Summary: tRNA synthetase class II core domain (G, H, P, S and T)
tRNA synthetase class II core domain (G, H, P, S and T) Provide feedback
Other tRNA synthetase sub-families are too dissimilar to be included. This domain is the core catalytic domain of tRNA synthetases and includes glycyl, histidyl, prolyl, seryl and threonyl tRNA synthetases.
Wolf YI, Aravind L, Grishin NV, Koonin EV; , Genome Res 1999;9:689-710.: Evolution of aminoacyl-tRNA synthetases--analysis of unique domain architectures and phylogenetic trees reveals a complex history of horizontal gene transfer events. PUBMED:10447505 EPMC:10447505
Internal database links
|Similarity to PfamA using HHSearch:||tRNA-synt_2d tRNA-synt_2 tRNA-synt_His|
External database links
This tab holds annotation information from the InterPro database.
InterPro entry IPR002314
The aminoacyl-tRNA synthetases (EC) catalyse the attachment of an amino acid to its cognate transfer RNA molecule in a highly specific two-step reaction. These proteins differ widely in size and oligomeric state, and have limited sequence homology [PUBMED:2203971]. The 20 aminoacyl-tRNA synthetases are divided into two classes, I and II. Class I aminoacyl-tRNA synthetases contain a characteristic Rossman fold catalytic domain and are mostly monomeric [PUBMED:10673435]. Class II aminoacyl-tRNA synthetases share an anti-parallel beta-sheet fold flanked by alpha-helices [PUBMED:8364025], and are mostly dimeric or multimeric, containing at least three conserved regions [PUBMED:8274143, PUBMED:2053131, PUBMED:1852601]. However, tRNA binding involves an alpha-helical structure that is conserved between class I and class II synthetases. In reactions catalysed by the class I aminoacyl-tRNA synthetases, the aminoacyl group is coupled to the 2'-hydroxyl of the tRNA, while, in class II reactions, the 3'-hydroxyl site is preferred. The synthetases specific for arginine, cysteine, glutamic acid, glutamine, isoleucine, leucine, methionine, tyrosine, tryptophan and valine belong to class I synthetases. The synthetases specific for alanine, asparagine, aspartic acid, glycine, histidine, lysine, phenylalanine, proline, serine, and threonine belong to class-II synthetases [PUBMED:]. Based on their mode of binding to the tRNA acceptor stem, both classes of tRNA synthetases have been subdivided into three subclasses, designated 1a, 1b, 1c and 2a, 2b, 2c.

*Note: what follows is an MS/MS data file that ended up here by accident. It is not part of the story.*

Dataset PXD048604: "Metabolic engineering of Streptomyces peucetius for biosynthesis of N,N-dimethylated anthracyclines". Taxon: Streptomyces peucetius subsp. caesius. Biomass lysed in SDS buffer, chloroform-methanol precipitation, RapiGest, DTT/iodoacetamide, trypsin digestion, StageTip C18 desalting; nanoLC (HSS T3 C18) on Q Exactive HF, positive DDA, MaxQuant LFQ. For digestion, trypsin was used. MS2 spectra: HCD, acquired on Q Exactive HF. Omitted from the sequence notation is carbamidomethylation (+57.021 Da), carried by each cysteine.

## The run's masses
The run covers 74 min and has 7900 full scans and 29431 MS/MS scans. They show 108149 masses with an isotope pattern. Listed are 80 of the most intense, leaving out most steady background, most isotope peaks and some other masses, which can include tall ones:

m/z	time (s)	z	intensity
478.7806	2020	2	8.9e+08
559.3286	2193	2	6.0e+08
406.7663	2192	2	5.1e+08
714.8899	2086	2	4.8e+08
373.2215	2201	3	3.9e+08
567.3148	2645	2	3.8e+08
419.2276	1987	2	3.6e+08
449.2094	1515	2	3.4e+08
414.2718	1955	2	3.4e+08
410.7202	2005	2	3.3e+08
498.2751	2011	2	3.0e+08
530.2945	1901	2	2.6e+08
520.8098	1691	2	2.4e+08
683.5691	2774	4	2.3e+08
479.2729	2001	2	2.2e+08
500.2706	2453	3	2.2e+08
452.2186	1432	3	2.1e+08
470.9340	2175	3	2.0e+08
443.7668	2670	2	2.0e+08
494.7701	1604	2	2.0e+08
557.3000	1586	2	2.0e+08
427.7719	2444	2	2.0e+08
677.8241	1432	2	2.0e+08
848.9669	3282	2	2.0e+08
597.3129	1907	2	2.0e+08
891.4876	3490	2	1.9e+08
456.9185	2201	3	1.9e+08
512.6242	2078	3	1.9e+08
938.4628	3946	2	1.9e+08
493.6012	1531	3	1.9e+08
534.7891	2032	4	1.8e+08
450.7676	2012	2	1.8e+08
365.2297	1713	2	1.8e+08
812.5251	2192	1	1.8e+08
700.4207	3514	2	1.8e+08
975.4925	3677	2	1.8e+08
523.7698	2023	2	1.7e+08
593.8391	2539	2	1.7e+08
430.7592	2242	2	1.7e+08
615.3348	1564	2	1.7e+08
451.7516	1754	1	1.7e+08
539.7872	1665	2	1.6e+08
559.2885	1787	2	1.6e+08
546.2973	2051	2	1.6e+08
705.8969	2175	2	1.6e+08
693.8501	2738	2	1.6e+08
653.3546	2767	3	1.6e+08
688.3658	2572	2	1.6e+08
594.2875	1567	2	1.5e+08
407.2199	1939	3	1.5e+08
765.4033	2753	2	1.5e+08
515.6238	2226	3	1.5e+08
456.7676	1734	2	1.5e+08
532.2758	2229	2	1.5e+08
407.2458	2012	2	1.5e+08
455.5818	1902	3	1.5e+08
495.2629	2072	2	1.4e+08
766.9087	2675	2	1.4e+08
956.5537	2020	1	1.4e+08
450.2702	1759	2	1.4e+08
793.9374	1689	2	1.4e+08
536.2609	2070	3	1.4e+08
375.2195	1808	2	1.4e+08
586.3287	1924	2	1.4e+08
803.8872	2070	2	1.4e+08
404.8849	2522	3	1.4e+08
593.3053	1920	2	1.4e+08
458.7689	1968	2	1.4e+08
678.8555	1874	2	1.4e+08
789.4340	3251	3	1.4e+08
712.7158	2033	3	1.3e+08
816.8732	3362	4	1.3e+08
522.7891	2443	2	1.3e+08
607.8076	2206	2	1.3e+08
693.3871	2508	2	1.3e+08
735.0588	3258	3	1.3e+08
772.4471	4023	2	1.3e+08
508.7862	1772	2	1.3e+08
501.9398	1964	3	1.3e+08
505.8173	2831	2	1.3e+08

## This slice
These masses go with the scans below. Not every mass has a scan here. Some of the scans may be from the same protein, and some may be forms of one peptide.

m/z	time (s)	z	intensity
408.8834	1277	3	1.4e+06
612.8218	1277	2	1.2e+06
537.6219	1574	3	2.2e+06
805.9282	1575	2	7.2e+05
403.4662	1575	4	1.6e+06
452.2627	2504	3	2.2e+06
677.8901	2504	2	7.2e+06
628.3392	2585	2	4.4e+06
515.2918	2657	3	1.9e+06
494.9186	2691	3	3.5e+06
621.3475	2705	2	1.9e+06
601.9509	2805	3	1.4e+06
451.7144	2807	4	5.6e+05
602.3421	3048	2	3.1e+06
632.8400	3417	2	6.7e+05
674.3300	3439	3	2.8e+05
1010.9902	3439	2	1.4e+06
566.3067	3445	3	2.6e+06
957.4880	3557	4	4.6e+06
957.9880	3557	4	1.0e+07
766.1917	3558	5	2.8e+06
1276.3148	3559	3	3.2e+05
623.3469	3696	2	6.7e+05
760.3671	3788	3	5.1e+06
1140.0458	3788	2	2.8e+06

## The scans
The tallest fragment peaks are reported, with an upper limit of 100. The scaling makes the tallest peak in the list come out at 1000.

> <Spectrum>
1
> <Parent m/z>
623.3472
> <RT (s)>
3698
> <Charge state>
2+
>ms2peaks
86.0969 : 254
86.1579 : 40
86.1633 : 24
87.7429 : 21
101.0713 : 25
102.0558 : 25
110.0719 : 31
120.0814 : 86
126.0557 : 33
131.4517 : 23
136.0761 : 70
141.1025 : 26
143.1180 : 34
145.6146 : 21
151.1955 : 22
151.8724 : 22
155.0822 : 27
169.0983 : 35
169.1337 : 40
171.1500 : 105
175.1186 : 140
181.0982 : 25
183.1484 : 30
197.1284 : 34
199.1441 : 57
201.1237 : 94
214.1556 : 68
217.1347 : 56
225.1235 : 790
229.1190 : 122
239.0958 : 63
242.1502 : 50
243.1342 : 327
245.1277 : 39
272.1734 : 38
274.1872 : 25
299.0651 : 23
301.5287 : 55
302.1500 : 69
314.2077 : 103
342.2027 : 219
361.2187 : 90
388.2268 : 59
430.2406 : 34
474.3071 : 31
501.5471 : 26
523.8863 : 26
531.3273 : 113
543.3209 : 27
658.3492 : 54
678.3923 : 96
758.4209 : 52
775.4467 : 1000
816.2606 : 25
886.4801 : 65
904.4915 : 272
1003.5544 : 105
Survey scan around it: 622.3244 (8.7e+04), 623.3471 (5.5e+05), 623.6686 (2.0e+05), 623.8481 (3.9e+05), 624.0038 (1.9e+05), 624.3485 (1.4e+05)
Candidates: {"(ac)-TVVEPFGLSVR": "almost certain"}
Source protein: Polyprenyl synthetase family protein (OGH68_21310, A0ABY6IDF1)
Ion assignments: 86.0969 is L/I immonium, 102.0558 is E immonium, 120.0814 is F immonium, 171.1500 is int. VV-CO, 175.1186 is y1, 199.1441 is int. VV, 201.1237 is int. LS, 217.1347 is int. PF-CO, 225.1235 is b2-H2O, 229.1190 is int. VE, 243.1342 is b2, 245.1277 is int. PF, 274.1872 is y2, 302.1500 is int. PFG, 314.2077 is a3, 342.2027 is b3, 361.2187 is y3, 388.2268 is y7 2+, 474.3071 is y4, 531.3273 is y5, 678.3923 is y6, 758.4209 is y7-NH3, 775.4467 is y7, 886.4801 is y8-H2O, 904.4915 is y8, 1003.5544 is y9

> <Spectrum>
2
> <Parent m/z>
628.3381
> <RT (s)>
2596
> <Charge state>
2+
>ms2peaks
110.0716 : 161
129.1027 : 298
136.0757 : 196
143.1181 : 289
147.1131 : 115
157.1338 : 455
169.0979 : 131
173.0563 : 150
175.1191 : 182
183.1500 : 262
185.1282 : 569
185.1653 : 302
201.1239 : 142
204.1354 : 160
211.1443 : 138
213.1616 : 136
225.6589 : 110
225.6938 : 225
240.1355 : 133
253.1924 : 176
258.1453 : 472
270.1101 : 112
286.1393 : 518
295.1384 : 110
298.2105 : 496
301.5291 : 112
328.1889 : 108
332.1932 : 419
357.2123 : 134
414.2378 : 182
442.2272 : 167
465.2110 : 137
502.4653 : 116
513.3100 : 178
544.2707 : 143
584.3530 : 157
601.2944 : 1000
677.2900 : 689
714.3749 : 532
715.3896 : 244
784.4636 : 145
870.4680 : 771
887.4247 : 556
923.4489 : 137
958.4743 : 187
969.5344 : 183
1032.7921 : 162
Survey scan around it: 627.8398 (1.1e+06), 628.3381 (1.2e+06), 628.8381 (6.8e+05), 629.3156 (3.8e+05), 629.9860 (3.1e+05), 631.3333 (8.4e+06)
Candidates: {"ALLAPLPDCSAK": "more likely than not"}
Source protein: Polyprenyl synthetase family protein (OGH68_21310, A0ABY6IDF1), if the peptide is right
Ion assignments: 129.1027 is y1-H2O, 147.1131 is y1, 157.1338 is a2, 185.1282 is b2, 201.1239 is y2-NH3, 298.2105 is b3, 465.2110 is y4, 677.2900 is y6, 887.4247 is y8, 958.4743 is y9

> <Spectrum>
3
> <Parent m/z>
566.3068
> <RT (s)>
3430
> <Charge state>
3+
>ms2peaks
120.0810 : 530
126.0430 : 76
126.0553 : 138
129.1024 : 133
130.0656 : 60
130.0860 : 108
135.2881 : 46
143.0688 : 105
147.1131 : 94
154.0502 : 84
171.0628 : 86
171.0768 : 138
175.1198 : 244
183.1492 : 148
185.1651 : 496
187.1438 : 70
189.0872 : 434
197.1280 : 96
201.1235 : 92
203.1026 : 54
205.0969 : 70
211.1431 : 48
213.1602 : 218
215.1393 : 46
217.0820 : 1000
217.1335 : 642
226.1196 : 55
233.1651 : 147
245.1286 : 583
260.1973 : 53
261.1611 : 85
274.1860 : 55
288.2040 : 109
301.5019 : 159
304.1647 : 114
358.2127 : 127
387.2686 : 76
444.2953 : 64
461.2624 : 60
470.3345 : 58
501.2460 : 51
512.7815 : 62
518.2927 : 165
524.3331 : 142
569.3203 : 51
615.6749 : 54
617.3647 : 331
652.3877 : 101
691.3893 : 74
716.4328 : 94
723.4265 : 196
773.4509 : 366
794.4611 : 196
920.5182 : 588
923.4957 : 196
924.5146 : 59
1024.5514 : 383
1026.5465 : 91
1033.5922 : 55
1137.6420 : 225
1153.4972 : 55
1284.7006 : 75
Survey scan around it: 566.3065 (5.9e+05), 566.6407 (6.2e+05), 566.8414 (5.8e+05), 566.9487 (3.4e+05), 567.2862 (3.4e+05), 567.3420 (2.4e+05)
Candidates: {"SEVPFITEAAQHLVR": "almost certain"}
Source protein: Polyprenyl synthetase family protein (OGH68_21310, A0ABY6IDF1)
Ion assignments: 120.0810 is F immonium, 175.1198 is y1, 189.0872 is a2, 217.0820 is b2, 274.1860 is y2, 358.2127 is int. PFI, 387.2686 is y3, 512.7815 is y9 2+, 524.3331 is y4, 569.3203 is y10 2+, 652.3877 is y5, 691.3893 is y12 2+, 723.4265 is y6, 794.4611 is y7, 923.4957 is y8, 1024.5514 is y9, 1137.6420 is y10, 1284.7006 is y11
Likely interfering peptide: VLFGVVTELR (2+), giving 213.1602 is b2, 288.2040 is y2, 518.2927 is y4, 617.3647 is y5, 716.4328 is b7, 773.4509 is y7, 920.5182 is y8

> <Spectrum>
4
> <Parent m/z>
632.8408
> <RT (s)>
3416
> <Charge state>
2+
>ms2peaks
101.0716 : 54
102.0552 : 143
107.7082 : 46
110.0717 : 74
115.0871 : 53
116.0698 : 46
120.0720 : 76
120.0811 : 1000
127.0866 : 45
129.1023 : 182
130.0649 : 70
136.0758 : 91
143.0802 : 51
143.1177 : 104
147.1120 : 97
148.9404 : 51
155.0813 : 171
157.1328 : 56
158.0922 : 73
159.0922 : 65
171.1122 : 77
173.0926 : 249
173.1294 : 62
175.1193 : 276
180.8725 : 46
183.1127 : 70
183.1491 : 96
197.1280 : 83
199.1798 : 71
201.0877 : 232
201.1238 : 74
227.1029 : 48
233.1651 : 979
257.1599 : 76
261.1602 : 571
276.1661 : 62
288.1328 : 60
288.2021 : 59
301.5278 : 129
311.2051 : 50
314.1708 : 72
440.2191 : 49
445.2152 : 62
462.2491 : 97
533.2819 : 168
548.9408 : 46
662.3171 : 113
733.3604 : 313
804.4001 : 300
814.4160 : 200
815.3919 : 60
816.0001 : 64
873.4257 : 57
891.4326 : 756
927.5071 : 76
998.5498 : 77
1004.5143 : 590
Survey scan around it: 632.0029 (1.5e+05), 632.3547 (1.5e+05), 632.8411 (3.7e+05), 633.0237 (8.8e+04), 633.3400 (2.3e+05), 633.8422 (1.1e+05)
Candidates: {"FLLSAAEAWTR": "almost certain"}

This domain includes the glycine, histidine, proline, threonine and serine tRNA synthetases.
The mapping between Pfam and Gene Ontology is provided by InterPro. If you use this data please cite InterPro.
|Cellular component||cytoplasm (GO:0005737)|
|Molecular function||ATP binding (GO:0005524)|
|nucleotide binding (GO:0000166)|
|aminoacyl-tRNA ligase activity (GO:0004812)|
|Biological process||tRNA aminoacylation for protein translation (GO:0006418)|
- the number of sequences which exhibit this architecture
a textual description of the architecture, e.g. Gla, EGF x 2, Trypsin.
This example describes an architecture with one
Gladomain, followed by two consecutive
EGFdomains, and finally a single
- the UniProt description of the protein sequence